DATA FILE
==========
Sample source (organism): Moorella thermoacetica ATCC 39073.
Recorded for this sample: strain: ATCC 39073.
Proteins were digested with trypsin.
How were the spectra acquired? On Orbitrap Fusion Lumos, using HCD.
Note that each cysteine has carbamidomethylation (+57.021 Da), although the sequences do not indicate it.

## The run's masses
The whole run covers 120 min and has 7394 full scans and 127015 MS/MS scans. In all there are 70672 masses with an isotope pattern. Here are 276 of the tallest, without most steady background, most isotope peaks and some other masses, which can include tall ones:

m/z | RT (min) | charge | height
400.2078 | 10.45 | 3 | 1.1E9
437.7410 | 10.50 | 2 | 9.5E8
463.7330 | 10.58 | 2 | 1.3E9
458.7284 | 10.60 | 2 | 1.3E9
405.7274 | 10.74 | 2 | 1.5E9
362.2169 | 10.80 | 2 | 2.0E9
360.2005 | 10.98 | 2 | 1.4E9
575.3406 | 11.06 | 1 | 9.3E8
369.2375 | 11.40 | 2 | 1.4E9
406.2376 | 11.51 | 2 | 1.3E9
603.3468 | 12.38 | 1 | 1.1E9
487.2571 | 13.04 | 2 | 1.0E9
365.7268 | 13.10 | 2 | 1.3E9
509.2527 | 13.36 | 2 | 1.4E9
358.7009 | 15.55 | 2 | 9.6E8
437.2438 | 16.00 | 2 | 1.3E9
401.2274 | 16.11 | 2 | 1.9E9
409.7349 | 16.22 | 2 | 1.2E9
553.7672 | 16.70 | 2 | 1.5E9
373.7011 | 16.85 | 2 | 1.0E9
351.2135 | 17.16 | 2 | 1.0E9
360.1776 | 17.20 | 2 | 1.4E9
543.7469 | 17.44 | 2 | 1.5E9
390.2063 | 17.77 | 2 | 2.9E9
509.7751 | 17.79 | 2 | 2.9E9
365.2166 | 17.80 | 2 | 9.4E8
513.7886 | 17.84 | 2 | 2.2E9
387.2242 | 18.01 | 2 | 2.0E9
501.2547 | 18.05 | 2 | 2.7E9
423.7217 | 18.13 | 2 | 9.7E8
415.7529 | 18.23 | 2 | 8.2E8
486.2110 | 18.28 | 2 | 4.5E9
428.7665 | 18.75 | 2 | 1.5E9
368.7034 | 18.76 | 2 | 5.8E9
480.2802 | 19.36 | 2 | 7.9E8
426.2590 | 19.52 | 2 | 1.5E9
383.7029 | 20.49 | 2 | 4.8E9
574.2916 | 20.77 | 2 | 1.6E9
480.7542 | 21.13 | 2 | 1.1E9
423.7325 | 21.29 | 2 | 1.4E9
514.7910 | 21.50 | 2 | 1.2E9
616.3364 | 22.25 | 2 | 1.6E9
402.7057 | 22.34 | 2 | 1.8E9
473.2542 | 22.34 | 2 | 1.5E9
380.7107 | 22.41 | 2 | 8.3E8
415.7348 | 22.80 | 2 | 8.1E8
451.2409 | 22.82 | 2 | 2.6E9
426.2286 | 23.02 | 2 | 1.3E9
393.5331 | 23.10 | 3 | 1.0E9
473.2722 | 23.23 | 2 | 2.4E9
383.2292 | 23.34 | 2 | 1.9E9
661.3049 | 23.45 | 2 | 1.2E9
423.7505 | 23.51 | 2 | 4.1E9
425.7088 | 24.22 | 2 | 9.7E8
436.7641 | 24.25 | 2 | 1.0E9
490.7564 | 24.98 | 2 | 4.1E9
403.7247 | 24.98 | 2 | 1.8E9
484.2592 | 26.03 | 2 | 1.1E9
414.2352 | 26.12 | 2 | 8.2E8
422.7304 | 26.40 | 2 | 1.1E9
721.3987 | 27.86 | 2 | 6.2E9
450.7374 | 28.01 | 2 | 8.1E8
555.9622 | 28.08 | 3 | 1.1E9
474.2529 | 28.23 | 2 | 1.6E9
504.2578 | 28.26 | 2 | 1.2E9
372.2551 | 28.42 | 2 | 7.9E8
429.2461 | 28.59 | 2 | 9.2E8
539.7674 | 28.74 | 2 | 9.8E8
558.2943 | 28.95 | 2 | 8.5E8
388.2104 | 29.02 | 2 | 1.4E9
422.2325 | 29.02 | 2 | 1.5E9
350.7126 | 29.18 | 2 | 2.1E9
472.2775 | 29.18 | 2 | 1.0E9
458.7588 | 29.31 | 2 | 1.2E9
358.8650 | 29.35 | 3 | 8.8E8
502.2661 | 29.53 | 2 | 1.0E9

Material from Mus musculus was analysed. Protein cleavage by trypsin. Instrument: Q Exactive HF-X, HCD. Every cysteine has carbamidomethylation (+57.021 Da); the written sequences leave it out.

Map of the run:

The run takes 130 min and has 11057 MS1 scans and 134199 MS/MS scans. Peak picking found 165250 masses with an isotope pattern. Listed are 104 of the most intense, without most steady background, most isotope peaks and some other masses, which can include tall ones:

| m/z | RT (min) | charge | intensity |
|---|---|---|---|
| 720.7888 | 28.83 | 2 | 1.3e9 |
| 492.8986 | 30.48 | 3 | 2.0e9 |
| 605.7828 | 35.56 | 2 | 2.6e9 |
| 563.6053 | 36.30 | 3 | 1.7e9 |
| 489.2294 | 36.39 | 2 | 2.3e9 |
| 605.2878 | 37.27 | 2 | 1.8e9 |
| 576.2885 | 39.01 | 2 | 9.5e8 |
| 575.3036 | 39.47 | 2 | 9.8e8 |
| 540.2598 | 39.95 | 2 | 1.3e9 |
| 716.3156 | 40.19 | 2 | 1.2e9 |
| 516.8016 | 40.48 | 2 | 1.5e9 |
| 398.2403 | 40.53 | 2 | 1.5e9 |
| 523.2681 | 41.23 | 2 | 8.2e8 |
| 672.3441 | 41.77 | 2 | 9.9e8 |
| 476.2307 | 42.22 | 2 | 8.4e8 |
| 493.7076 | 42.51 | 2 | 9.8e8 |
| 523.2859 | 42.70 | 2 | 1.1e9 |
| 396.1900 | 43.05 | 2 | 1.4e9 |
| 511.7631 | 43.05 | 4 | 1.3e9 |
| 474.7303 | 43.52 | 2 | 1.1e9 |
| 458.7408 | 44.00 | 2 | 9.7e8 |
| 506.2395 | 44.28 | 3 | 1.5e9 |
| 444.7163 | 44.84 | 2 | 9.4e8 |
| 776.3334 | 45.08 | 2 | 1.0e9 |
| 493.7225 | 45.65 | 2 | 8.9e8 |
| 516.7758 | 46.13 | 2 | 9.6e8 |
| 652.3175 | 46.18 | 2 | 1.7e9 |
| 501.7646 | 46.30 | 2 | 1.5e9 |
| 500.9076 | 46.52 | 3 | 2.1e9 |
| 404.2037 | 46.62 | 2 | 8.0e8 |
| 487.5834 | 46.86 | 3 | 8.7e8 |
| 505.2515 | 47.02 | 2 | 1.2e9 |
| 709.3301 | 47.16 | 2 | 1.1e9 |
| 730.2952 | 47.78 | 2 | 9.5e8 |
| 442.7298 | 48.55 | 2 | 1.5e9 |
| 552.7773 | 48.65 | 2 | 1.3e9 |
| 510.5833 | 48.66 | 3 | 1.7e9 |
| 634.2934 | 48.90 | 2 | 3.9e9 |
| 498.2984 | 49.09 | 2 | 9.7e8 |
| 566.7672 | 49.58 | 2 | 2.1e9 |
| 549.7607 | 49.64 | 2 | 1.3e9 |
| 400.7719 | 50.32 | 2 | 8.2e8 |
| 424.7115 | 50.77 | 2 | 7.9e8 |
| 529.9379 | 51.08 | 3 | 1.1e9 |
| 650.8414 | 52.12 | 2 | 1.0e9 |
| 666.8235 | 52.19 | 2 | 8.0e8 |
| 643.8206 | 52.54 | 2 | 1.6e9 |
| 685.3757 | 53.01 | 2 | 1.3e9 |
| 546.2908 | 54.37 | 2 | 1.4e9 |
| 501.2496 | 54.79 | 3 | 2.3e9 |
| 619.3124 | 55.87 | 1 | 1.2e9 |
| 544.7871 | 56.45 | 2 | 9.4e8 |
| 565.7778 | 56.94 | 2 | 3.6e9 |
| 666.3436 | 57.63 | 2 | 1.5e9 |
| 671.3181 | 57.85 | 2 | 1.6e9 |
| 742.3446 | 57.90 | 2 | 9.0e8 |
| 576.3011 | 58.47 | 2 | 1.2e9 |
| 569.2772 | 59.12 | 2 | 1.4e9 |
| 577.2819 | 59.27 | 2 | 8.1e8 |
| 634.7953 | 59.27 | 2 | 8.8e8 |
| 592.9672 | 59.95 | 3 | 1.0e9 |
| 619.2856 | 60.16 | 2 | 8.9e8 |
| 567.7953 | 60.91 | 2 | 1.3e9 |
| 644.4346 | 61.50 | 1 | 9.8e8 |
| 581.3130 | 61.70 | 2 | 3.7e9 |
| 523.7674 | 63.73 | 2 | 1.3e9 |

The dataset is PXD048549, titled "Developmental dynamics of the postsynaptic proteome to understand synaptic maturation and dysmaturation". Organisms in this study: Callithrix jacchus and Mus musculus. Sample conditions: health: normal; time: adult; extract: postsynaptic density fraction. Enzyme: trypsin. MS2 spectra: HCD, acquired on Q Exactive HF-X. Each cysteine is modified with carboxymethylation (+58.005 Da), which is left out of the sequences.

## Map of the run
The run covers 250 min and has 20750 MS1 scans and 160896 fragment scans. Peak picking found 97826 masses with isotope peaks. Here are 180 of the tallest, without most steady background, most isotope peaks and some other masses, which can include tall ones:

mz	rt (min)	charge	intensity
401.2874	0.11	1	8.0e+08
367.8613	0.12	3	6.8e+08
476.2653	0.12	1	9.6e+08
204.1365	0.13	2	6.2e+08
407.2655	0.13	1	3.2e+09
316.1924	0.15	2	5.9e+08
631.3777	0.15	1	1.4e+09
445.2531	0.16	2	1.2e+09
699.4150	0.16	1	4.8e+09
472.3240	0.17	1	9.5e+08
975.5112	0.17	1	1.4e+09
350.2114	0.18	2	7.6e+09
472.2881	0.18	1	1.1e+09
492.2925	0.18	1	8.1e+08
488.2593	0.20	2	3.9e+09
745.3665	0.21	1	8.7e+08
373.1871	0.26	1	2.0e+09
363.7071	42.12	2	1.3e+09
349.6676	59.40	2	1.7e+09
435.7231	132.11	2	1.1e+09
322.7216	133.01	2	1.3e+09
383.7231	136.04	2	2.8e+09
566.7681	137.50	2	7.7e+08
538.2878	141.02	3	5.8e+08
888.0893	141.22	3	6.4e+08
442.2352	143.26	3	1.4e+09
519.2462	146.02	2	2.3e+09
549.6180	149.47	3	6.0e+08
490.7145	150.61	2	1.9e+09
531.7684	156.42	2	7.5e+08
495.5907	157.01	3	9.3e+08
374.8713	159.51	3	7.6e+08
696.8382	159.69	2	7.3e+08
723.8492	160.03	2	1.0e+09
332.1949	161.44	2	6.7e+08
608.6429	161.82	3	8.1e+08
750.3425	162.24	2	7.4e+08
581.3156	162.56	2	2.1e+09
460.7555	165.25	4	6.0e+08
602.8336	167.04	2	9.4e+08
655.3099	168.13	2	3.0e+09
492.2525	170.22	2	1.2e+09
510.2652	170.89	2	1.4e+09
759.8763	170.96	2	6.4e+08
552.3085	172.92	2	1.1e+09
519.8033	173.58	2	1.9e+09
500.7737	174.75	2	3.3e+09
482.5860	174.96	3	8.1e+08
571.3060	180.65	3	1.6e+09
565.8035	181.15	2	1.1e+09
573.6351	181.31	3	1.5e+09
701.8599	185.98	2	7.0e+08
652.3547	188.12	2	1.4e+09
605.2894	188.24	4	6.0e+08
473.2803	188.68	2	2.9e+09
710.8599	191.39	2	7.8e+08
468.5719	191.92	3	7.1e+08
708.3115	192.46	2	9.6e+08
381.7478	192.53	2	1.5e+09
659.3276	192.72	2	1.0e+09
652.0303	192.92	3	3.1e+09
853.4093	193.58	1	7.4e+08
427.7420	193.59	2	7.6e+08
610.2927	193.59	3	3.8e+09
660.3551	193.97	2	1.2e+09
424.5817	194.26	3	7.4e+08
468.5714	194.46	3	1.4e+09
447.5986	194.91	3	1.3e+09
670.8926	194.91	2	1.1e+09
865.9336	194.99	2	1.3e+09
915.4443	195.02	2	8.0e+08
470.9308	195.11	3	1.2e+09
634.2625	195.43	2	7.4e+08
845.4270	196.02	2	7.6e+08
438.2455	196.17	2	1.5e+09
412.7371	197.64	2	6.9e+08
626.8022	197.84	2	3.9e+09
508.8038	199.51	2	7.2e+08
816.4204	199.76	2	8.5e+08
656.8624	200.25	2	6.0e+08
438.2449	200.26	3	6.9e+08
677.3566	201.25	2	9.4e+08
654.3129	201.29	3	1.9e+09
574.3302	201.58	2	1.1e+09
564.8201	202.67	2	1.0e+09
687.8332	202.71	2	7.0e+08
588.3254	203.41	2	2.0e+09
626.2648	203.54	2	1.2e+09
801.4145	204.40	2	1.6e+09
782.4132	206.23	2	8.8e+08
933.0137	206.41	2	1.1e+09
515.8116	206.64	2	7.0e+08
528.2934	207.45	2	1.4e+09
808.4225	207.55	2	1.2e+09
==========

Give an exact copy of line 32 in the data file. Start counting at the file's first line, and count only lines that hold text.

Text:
390.2063 | 17.77 | 2 | 2.9E9